I hear one of my colleagues over here muttering to herself. I guess she is probably annoyed and angered by the fact that we have been so effective in lowering taxes across the country that Canadians are now beginning to understand how important and how much that difference has made in their lives. For most people, taking home $2,000 or $4,000 extra a year is very significant.
I want to contrast that again with what we heard the member from the Liberals talk about a bit ago where he used the words “tax shift”. I think Canadians need to start paying attention. Right from the beginning when they hear the words “tax shift”, they should understand that is not going to end well for them.
The Liberals want to leave the impression, first, that they do not really have any tax plan. However, when their critic starts talking about the fact that they are going to be shifting taxes, we need to take a look at what that means. Their proposal, as they say, is that they are going to move taxes from one area to another, but overall it is going to stay about the same. We know that is wrong, for a couple of reasons.
First, the Liberals have made about $60 billion in additional spending promises. So we know they cannot lower taxes. We know they can only raise them.
Second, they say that they are going to, I guess, put a carbon tax on somewhere, but they claim it is not going to affect the price of fuel. Well, we know that it will.
So, as they are moving their taxation money around, we know they are not going to lower income taxes. We know that they are not going to lower the GST because they have already said that they think they would like to hike it. We know full well that they are going to be putting a carbon tax on, so that taxes are going to go up. That is not a tax shift; that is a tax increase.
There is no such thing as revenue neutral on these taxes. I want to just point out one way that it cannot be revenue neutral even if, in their fantasy, they were not to raise the overall taxation because what it does is it shifts taxation from one person to another. If they think that they are going to lower income taxes, who does that impact the most? It will impact high income earners. If they lower the income taxes for them, somewhere else there is another taxation going on. I can tell members where it is going to be. It is going to be in the rural areas. It is going to be for seniors. It is going to be for low income families who do not pay a lot of income tax.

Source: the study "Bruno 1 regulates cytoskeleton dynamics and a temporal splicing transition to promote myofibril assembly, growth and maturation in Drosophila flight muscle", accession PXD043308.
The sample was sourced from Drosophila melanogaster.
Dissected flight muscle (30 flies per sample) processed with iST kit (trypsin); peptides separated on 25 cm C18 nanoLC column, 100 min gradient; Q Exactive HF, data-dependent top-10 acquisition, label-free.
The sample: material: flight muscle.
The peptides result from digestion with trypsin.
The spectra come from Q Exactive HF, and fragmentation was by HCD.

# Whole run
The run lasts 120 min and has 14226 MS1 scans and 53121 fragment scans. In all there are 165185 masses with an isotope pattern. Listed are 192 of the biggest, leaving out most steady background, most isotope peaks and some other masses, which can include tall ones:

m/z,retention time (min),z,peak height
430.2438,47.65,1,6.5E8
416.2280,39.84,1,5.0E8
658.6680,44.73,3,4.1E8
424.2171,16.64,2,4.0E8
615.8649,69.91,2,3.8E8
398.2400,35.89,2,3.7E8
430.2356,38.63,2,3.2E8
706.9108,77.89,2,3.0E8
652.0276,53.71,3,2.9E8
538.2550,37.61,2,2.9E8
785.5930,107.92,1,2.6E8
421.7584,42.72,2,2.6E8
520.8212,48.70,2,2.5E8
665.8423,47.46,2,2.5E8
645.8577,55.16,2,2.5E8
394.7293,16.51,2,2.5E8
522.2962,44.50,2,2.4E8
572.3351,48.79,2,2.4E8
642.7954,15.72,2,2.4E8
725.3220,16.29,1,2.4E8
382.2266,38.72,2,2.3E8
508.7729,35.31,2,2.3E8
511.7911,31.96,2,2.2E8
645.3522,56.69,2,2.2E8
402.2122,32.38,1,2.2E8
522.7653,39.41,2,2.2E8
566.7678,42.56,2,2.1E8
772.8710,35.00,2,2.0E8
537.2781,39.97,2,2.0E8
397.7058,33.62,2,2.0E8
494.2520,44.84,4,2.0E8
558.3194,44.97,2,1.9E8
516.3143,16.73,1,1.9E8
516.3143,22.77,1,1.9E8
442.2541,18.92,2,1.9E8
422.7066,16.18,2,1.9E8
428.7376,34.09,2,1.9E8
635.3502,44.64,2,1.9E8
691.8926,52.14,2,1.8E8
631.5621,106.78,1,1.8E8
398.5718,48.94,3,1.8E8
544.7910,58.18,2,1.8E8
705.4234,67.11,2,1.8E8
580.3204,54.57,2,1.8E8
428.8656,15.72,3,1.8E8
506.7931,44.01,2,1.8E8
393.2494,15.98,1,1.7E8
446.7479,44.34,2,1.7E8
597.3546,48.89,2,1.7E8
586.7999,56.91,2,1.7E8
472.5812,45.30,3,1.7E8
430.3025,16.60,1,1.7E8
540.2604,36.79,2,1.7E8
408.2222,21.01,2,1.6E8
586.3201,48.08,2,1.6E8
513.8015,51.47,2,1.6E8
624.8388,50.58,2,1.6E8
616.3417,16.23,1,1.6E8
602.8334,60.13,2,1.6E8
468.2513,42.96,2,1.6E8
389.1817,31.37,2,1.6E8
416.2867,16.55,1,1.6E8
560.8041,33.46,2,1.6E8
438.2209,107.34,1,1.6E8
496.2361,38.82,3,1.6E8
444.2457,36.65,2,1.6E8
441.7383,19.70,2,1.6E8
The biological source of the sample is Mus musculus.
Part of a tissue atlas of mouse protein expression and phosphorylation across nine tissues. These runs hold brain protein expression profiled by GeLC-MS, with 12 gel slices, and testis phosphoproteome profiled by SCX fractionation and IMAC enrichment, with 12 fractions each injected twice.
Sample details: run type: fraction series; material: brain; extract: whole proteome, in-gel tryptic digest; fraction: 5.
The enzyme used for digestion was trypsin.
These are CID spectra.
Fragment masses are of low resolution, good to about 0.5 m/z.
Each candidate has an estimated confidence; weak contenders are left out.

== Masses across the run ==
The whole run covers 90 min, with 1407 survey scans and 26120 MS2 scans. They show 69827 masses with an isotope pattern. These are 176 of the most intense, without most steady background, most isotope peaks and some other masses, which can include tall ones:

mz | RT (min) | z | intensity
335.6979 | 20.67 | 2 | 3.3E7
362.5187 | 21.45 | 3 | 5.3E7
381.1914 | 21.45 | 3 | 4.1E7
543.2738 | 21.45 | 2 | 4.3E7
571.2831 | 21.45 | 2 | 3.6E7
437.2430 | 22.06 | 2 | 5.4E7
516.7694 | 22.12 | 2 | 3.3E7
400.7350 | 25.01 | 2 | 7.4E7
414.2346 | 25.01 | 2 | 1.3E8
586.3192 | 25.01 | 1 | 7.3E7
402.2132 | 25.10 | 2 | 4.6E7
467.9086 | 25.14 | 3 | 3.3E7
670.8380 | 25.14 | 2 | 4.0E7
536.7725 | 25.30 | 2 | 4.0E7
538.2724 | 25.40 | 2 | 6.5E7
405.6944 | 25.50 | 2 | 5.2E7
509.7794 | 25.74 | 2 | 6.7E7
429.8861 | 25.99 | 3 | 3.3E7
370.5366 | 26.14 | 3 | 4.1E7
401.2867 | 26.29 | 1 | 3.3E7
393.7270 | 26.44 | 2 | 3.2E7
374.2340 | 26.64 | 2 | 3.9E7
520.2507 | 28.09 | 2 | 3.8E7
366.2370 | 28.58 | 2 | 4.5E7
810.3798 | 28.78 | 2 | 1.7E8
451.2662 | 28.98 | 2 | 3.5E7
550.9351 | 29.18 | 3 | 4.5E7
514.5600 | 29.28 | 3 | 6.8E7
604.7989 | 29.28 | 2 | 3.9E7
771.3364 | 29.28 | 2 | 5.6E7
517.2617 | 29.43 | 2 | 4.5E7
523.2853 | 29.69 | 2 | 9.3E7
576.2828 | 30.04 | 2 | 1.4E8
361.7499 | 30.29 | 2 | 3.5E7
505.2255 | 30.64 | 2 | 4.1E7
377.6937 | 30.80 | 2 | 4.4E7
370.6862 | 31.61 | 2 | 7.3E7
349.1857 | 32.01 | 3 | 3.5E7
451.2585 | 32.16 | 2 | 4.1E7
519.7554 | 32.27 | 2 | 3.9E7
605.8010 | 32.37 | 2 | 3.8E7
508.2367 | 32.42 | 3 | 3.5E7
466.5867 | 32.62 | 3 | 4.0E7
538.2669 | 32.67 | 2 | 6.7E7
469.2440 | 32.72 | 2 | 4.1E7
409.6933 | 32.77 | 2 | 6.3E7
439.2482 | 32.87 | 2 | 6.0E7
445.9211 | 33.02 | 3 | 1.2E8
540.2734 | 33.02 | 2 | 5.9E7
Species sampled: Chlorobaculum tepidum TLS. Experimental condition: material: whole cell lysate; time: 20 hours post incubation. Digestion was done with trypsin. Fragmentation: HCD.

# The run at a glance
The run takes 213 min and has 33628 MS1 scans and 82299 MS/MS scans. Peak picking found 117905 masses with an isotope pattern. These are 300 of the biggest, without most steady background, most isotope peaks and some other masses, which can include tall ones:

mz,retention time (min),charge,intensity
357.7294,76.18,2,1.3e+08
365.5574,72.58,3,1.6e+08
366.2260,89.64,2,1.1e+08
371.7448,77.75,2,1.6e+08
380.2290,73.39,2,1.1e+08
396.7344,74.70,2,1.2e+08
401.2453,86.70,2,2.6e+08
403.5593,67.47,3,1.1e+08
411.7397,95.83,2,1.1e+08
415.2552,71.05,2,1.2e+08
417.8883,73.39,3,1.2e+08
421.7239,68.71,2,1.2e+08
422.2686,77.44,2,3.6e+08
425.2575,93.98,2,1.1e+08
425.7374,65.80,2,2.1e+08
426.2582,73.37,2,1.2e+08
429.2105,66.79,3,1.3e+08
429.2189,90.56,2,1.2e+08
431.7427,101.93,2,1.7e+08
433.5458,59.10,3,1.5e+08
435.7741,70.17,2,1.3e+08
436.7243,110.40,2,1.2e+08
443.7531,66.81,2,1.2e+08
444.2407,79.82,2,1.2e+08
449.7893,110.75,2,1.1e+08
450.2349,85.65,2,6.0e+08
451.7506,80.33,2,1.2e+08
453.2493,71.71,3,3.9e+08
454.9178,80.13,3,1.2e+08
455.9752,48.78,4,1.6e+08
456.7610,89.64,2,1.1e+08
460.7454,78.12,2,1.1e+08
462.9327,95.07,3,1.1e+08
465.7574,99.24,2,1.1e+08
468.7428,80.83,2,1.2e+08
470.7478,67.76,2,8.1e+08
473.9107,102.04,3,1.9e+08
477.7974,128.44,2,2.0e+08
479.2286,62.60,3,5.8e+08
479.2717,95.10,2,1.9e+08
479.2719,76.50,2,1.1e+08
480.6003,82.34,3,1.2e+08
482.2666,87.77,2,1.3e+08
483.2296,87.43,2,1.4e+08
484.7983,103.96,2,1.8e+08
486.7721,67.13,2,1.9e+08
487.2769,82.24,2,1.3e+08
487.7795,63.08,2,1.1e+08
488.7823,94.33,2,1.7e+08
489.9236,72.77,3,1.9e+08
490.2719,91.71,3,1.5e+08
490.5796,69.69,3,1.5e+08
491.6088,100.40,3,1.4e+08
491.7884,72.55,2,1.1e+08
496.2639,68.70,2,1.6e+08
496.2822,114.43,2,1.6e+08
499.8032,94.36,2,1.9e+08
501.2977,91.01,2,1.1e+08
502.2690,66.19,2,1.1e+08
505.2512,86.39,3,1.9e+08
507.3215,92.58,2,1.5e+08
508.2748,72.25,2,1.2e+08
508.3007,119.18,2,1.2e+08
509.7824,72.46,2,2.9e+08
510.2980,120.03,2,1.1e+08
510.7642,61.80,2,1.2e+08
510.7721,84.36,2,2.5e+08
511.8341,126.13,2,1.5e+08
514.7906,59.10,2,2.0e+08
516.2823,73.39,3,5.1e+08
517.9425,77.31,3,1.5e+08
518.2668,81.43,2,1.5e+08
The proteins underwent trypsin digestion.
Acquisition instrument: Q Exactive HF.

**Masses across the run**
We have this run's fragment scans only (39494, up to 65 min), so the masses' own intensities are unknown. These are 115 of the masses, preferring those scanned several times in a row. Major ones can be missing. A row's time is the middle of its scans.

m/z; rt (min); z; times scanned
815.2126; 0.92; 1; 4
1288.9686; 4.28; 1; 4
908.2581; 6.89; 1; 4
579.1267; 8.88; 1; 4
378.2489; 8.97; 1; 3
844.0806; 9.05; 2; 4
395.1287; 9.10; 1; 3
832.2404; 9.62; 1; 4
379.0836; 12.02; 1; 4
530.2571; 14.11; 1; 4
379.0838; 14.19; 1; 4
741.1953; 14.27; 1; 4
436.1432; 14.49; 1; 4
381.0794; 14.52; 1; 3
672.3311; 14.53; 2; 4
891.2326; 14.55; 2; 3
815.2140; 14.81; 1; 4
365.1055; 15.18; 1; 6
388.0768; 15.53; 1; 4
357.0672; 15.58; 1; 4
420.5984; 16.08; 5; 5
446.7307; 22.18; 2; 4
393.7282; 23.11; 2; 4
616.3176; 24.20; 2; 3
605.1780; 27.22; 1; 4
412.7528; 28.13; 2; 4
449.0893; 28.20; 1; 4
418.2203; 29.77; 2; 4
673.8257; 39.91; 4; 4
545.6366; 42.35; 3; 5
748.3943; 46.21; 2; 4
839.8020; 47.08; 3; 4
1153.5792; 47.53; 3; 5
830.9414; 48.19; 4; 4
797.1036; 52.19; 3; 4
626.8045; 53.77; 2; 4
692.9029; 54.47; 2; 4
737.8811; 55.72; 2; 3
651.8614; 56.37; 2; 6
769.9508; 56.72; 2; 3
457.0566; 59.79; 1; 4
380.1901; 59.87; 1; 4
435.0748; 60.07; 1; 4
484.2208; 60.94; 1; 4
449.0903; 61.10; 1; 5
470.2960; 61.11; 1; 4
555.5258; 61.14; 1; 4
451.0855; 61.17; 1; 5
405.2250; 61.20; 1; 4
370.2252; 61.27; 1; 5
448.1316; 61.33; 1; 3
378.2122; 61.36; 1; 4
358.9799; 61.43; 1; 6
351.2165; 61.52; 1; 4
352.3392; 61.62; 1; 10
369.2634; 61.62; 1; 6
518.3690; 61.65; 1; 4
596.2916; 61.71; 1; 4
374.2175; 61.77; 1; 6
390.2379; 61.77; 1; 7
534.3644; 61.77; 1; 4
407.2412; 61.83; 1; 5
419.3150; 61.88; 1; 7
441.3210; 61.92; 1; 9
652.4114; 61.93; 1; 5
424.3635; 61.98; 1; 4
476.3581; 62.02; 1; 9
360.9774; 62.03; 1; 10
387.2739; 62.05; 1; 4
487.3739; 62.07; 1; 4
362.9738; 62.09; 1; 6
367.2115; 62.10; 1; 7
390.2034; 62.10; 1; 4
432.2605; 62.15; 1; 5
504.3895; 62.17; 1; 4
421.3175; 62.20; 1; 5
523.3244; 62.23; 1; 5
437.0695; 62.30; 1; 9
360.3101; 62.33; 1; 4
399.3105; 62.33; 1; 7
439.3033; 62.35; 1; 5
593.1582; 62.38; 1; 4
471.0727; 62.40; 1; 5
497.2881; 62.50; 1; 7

So, for someone who is making a lot of money, paying income tax, the Liberals say they will reduce it, but we know that they are going to shift that. Even if it is neutral, they are going to shift that to poor people who are not paying income tax, those who have to try to pay electrical bills and home heating bills.
As we heard the member for Yukon say earlier, things like transportation and home heating is a big issue for people in his rural riding. Even getting food into his area is a huge issue if the prices continue to rise.
I live in a rural area and I face those same challenges. I do not think that people, when they begin to look at this carbon tax proposal that the Liberals have, are going to find that it is acceptable in any way, shape or form.
It is funny because the Liberals say they want to put on a carbon tax, but tonight they do not want to talk about it. Every time we have mentioned their proposal, they say that we are attacking them and being critical of them. However, we want to know what they are talking about. We think it is important. We think it is good that we talk about this.
It seems to me that there are a couple of things wrong with this carbon tax. First of all, it is a bad idea. However, for the Liberals, there is another reason why it is not a good idea. They have a pile of their people who do not even support it. Their party is completely split on the issue of what looks like is going to be their main campaign platform.
Let me quote a few of those people because I think it is important that Canadians understand that not only are the Conservatives against this, not only are thinking Canadians opposed to this, not only is the NDP opposed to this, but a number of Liberals are opposed to it as well.
Liberal strategist Warren Kinsella has stated that a carbon tax is unfair to people on fixed incomes, such as the elderly and the poor, who have to heat their homes and buy their food as well.
The Liberal member for Beauséjour has declared that artificially manipulating fuel prices is environmentally irresponsible. Certainly, the goal of a carbon tax is to artificially manipulate prices.